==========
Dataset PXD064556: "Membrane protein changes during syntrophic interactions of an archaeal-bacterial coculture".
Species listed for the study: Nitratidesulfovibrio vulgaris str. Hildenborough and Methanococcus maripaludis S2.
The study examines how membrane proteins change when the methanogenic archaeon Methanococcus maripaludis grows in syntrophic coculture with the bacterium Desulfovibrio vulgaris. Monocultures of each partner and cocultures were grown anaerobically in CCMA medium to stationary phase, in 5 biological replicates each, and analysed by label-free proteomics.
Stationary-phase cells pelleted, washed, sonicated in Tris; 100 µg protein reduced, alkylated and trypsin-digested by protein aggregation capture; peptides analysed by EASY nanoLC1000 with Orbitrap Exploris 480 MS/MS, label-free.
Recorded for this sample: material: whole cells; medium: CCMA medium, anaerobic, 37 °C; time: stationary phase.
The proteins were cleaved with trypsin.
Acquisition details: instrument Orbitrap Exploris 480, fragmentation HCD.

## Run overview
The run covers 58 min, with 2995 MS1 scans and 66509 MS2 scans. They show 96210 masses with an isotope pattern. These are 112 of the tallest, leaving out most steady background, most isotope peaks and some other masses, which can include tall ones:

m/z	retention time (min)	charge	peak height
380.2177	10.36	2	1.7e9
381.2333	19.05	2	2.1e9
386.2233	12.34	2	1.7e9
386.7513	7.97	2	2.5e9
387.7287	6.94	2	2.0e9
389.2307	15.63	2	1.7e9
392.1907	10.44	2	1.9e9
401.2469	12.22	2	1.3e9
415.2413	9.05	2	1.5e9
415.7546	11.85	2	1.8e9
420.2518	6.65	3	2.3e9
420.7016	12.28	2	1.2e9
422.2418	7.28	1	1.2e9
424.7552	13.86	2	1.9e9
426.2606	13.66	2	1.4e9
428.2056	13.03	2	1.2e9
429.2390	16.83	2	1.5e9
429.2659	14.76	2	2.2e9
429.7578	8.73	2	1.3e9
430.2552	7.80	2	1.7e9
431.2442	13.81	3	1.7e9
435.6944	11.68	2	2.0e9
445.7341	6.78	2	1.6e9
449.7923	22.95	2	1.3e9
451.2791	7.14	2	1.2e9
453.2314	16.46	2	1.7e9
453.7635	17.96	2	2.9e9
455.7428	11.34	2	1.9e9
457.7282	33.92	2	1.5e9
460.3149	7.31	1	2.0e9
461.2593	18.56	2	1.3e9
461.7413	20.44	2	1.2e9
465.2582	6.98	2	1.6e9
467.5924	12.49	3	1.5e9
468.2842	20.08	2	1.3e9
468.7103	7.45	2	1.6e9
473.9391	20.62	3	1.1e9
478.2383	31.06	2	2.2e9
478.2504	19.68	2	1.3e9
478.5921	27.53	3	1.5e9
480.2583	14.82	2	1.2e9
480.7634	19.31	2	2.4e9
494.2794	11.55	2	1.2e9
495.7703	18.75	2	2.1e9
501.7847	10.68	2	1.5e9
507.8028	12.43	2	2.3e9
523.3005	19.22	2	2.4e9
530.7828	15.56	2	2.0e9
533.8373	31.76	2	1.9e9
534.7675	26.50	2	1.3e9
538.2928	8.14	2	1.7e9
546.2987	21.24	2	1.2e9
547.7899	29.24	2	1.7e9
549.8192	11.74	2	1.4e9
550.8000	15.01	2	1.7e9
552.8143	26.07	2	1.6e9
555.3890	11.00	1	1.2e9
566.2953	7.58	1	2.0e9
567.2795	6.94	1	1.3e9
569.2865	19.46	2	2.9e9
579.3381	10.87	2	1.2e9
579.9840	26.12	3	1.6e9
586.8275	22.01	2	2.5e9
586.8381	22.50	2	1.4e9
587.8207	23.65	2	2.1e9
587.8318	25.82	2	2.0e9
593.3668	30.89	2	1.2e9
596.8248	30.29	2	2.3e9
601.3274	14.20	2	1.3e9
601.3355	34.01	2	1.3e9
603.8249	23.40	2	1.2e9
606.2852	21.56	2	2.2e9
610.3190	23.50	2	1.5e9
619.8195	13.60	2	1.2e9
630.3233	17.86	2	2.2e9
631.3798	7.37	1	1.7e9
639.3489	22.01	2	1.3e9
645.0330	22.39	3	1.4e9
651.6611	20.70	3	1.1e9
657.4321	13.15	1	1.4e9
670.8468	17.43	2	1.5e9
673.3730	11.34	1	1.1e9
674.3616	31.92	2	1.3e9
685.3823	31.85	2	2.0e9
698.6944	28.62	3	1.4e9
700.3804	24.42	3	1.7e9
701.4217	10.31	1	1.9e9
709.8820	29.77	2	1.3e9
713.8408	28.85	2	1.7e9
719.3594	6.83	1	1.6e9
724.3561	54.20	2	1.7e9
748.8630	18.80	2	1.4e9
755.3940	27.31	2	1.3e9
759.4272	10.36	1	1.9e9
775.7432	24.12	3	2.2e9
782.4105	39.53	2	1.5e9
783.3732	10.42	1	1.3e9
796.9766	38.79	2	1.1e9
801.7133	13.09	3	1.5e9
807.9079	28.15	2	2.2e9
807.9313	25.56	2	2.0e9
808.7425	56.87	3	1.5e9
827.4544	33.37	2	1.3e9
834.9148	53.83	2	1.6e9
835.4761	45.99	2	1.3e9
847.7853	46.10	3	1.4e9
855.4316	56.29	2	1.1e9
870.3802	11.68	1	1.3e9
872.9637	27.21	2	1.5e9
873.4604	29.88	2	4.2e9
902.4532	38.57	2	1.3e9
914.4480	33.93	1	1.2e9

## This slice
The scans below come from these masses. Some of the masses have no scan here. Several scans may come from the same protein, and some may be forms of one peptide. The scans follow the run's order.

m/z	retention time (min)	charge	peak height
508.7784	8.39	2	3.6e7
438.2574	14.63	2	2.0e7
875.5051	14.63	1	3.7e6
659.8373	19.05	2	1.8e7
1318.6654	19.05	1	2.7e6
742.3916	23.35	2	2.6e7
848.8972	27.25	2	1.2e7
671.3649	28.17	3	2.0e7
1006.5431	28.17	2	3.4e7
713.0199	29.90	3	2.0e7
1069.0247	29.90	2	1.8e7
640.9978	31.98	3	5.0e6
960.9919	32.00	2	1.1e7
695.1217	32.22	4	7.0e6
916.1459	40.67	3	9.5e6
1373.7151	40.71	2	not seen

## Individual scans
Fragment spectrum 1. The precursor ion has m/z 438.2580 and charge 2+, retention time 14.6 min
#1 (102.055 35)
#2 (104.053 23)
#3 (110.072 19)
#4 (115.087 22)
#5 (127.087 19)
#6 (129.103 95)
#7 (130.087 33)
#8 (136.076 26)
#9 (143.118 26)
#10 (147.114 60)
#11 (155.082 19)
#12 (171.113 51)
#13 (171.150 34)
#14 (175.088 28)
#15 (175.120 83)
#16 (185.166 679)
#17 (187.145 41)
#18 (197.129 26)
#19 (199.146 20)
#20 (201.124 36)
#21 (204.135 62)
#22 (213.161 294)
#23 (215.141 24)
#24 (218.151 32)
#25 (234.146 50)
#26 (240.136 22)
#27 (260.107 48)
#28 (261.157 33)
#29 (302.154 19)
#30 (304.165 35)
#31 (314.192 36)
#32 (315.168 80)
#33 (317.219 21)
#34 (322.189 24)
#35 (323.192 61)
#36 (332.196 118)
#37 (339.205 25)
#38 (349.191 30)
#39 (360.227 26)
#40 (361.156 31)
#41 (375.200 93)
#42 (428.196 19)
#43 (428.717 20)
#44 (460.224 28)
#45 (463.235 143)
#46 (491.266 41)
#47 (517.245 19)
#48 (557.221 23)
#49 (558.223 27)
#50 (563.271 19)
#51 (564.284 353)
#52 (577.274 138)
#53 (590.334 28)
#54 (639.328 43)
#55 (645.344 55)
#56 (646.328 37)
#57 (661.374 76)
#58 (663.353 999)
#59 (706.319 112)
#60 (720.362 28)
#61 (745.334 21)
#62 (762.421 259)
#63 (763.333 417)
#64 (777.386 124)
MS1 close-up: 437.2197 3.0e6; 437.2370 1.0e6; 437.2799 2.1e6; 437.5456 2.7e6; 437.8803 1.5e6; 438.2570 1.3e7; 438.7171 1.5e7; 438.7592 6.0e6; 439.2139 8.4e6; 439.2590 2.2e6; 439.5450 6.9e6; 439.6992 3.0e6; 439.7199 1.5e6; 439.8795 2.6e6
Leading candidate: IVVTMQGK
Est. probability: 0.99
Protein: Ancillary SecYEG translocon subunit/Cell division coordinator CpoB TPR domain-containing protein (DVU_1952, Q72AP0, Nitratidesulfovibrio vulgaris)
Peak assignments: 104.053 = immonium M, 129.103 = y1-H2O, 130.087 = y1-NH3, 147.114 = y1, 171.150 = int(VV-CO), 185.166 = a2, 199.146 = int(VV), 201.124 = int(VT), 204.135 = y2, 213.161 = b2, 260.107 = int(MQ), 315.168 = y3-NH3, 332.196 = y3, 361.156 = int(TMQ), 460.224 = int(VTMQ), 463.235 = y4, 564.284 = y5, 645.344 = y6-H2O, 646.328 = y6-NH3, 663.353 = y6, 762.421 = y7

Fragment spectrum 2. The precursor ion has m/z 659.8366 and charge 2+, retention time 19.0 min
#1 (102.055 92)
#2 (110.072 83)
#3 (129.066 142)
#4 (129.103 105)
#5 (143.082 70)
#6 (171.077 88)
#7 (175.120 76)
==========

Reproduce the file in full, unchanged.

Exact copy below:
Dataset PXD064556: "Membrane protein changes during syntrophic interactions of an archaeal-bacterial coculture".
Species listed for the study: Nitratidesulfovibrio vulgaris str. Hildenborough and Methanococcus maripaludis S2.
The study examines how membrane proteins change when the methanogenic archaeon Methanococcus maripaludis grows in syntrophic coculture with the bacterium Desulfovibrio vulgaris. Monocultures of each partner and cocultures were grown anaerobically in CCMA medium to stationary phase, in 5 biological replicates each, and analysed by label-free proteomics.
Stationary-phase cells pelleted, washed, sonicated in Tris; 100 µg protein reduced, alkylated and trypsin-digested by protein aggregation capture; peptides analysed by EASY nanoLC1000 with Orbitrap Exploris 480 MS/MS, label-free.
Recorded for this sample: material: whole cells; medium: CCMA medium, anaerobic, 37 °C; time: stationary phase.
The proteins were cleaved with trypsin.
Acquisition details: instrument Orbitrap Exploris 480, fragmentation HCD.

## Run overview
The run covers 58 min, with 2995 MS1 scans and 66509 MS2 scans. They show 96210 masses with an isotope pattern. These are 112 of the tallest, leaving out most steady background, most isotope peaks and some other masses, which can include tall ones:

m/z	retention time (min)	charge	peak height
380.2177	10.36	2	1.7e9
381.2333	19.05	2	2.1e9
386.2233	12.34	2	1.7e9
386.7513	7.97	2	2.5e9
387.7287	6.94	2	2.0e9
389.2307	15.63	2	1.7e9
392.1907	10.44	2	1.9e9
401.2469	12.22	2	1.3e9
415.2413	9.05	2	1.5e9
415.7546	11.85	2	1.8e9
420.2518	6.65	3	2.3e9
420.7016	12.28	2	1.2e9
422.2418	7.28	1	1.2e9
424.7552	13.86	2	1.9e9
426.2606	13.66	2	1.4e9
428.2056	13.03	2	1.2e9
429.2390	16.83	2	1.5e9
429.2659	14.76	2	2.2e9
429.7578	8.73	2	1.3e9
430.2552	7.80	2	1.7e9
431.2442	13.81	3	1.7e9
435.6944	11.68	2	2.0e9
445.7341	6.78	2	1.6e9
449.7923	22.95	2	1.3e9
451.2791	7.14	2	1.2e9
453.2314	16.46	2	1.7e9
453.7635	17.96	2	2.9e9
455.7428	11.34	2	1.9e9
457.7282	33.92	2	1.5e9
460.3149	7.31	1	2.0e9
461.2593	18.56	2	1.3e9
461.7413	20.44	2	1.2e9
465.2582	6.98	2	1.6e9
467.5924	12.49	3	1.5e9
468.2842	20.08	2	1.3e9
468.7103	7.45	2	1.6e9
473.9391	20.62	3	1.1e9
478.2383	31.06	2	2.2e9
478.2504	19.68	2	1.3e9
478.5921	27.53	3	1.5e9
480.2583	14.82	2	1.2e9
480.7634	19.31	2	2.4e9
494.2794	11.55	2	1.2e9
495.7703	18.75	2	2.1e9
501.7847	10.68	2	1.5e9
507.8028	12.43	2	2.3e9
523.3005	19.22	2	2.4e9
530.7828	15.56	2	2.0e9
533.8373	31.76	2	1.9e9
534.7675	26.50	2	1.3e9
538.2928	8.14	2	1.7e9
546.2987	21.24	2	1.2e9
547.7899	29.24	2	1.7e9
549.8192	11.74	2	1.4e9
550.8000	15.01	2	1.7e9
552.8143	26.07	2	1.6e9
555.3890	11.00	1	1.2e9
566.2953	7.58	1	2.0e9
567.2795	6.94	1	1.3e9
569.2865	19.46	2	2.9e9
579.3381	10.87	2	1.2e9
579.9840	26.12	3	1.6e9
586.8275	22.01	2	2.5e9
586.8381	22.50	2	1.4e9
587.8207	23.65	2	2.1e9
587.8318	25.82	2	2.0e9
593.3668	30.89	2	1.2e9
596.8248	30.29	2	2.3e9
601.3274	14.20	2	1.3e9
601.3355	34.01	2	1.3e9
603.8249	23.40	2	1.2e9
606.2852	21.56	2	2.2e9
610.3190	23.50	2	1.5e9
619.8195	13.60	2	1.2e9
630.3233	17.86	2	2.2e9
631.3798	7.37	1	1.7e9
639.3489	22.01	2	1.3e9
645.0330	22.39	3	1.4e9
651.6611	20.70	3	1.1e9
657.4321	13.15	1	1.4e9
670.8468	17.43	2	1.5e9
673.3730	11.34	1	1.1e9
674.3616	31.92	2	1.3e9
685.3823	31.85	2	2.0e9
698.6944	28.62	3	1.4e9
700.3804	24.42	3	1.7e9
701.4217	10.31	1	1.9e9
709.8820	29.77	2	1.3e9
713.8408	28.85	2	1.7e9
719.3594	6.83	1	1.6e9
724.3561	54.20	2	1.7e9
748.8630	18.80	2	1.4e9
755.3940	27.31	2	1.3e9
759.4272	10.36	1	1.9e9
775.7432	24.12	3	2.2e9
782.4105	39.53	2	1.5e9
783.3732	10.42	1	1.3e9
796.9766	38.79	2	1.1e9
801.7133	13.09	3	1.5e9
807.9079	28.15	2	2.2e9
807.9313	25.56	2	2.0e9
808.7425	56.87	3	1.5e9
827.4544	33.37	2	1.3e9
834.9148	53.83	2	1.6e9
835.4761	45.99	2	1.3e9
847.7853	46.10	3	1.4e9
855.4316	56.29	2	1.1e9
870.3802	11.68	1	1.3e9
872.9637	27.21	2	1.5e9
873.4604	29.88	2	4.2e9
902.4532	38.57	2	1.3e9
914.4480	33.93	1	1.2e9

## This slice
The scans below come from these masses. Some of the masses have no scan here. Several scans may come from the same protein, and some may be forms of one peptide. The scans follow the run's order.

m/z	retention time (min)	charge	peak height
508.7784	8.39	2	3.6e7
438.2574	14.63	2	2.0e7
875.5051	14.63	1	3.7e6
659.8373	19.05	2	1.8e7
1318.6654	19.05	1	2.7e6
742.3916	23.35	2	2.6e7
848.8972	27.25	2	1.2e7
671.3649	28.17	3	2.0e7
1006.5431	28.17	2	3.4e7
713.0199	29.90	3	2.0e7
1069.0247	29.90	2	1.8e7
640.9978	31.98	3	5.0e6
960.9919	32.00	2	1.1e7
695.1217	32.22	4	7.0e6
916.1459	40.67	3	9.5e6
1373.7151	40.71	2	not seen

## Individual scans
Fragment spectrum 1. The precursor ion has m/z 438.2580 and charge 2+, retention time 14.6 min
#1 (102.055 35)
#2 (104.053 23)
#3 (110.072 19)
#4 (115.087 22)
#5 (127.087 19)
#6 (129.103 95)
#7 (130.087 33)
#8 (136.076 26)
#9 (143.118 26)
#10 (147.114 60)
#11 (155.082 19)
#12 (171.113 51)
#13 (171.150 34)
#14 (175.088 28)
#15 (175.120 83)
#16 (185.166 679)
#17 (187.145 41)
#18 (197.129 26)
#19 (199.146 20)
#20 (201.124 36)
#21 (204.135 62)
#22 (213.161 294)
#23 (215.141 24)
#24 (218.151 32)
#25 (234.146 50)
#26 (240.136 22)
#27 (260.107 48)
#28 (261.157 33)
#29 (302.154 19)
#30 (304.165 35)
#31 (314.192 36)
#32 (315.168 80)
#33 (317.219 21)
#34 (322.189 24)
#35 (323.192 61)
#36 (332.196 118)
#37 (339.205 25)
#38 (349.191 30)
#39 (360.227 26)
#40 (361.156 31)
#41 (375.200 93)
#42 (428.196 19)
#43 (428.717 20)
#44 (460.224 28)
#45 (463.235 143)
#46 (491.266 41)
#47 (517.245 19)
#48 (557.221 23)
#49 (558.223 27)
#50 (563.271 19)
#51 (564.284 353)
#52 (577.274 138)
#53 (590.334 28)
#54 (639.328 43)
#55 (645.344 55)
#56 (646.328 37)
#57 (661.374 76)
#58 (663.353 999)
#59 (706.319 112)
#60 (720.362 28)
#61 (745.334 21)
#62 (762.421 259)
#63 (763.333 417)
#64 (777.386 124)
MS1 close-up: 437.2197 3.0e6; 437.2370 1.0e6; 437.2799 2.1e6; 437.5456 2.7e6; 437.8803 1.5e6; 438.2570 1.3e7; 438.7171 1.5e7; 438.7592 6.0e6; 439.2139 8.4e6; 439.2590 2.2e6; 439.5450 6.9e6; 439.6992 3.0e6; 439.7199 1.5e6; 439.8795 2.6e6
Leading candidate: IVVTMQGK
Est. probability: 0.99
Protein: Ancillary SecYEG translocon subunit/Cell division coordinator CpoB TPR domain-containing protein (DVU_1952, Q72AP0, Nitratidesulfovibrio vulgaris)
Peak assignments: 104.053 = immonium M, 129.103 = y1-H2O, 130.087 = y1-NH3, 147.114 = y1, 171.150 = int(VV-CO), 185.166 = a2, 199.146 = int(VV), 201.124 = int(VT), 204.135 = y2, 213.161 = b2, 260.107 = int(MQ), 315.168 = y3-NH3, 332.196 = y3, 361.156 = int(TMQ), 460.224 = int(VTMQ), 463.235 = y4, 564.284 = y5, 645.344 = y6-H2O, 646.328 = y6-NH3, 663.353 = y6, 762.421 = y7

Fragment spectrum 2. The precursor ion has m/z 659.8366 and charge 2+, retention time 19.0 min
#1 (102.055 92)
#2 (110.072 83)
#3 (129.066 142)
#4 (129.103 105)
#5 (143.082 70)
#6 (171.077 88)
#7 (175.120 76)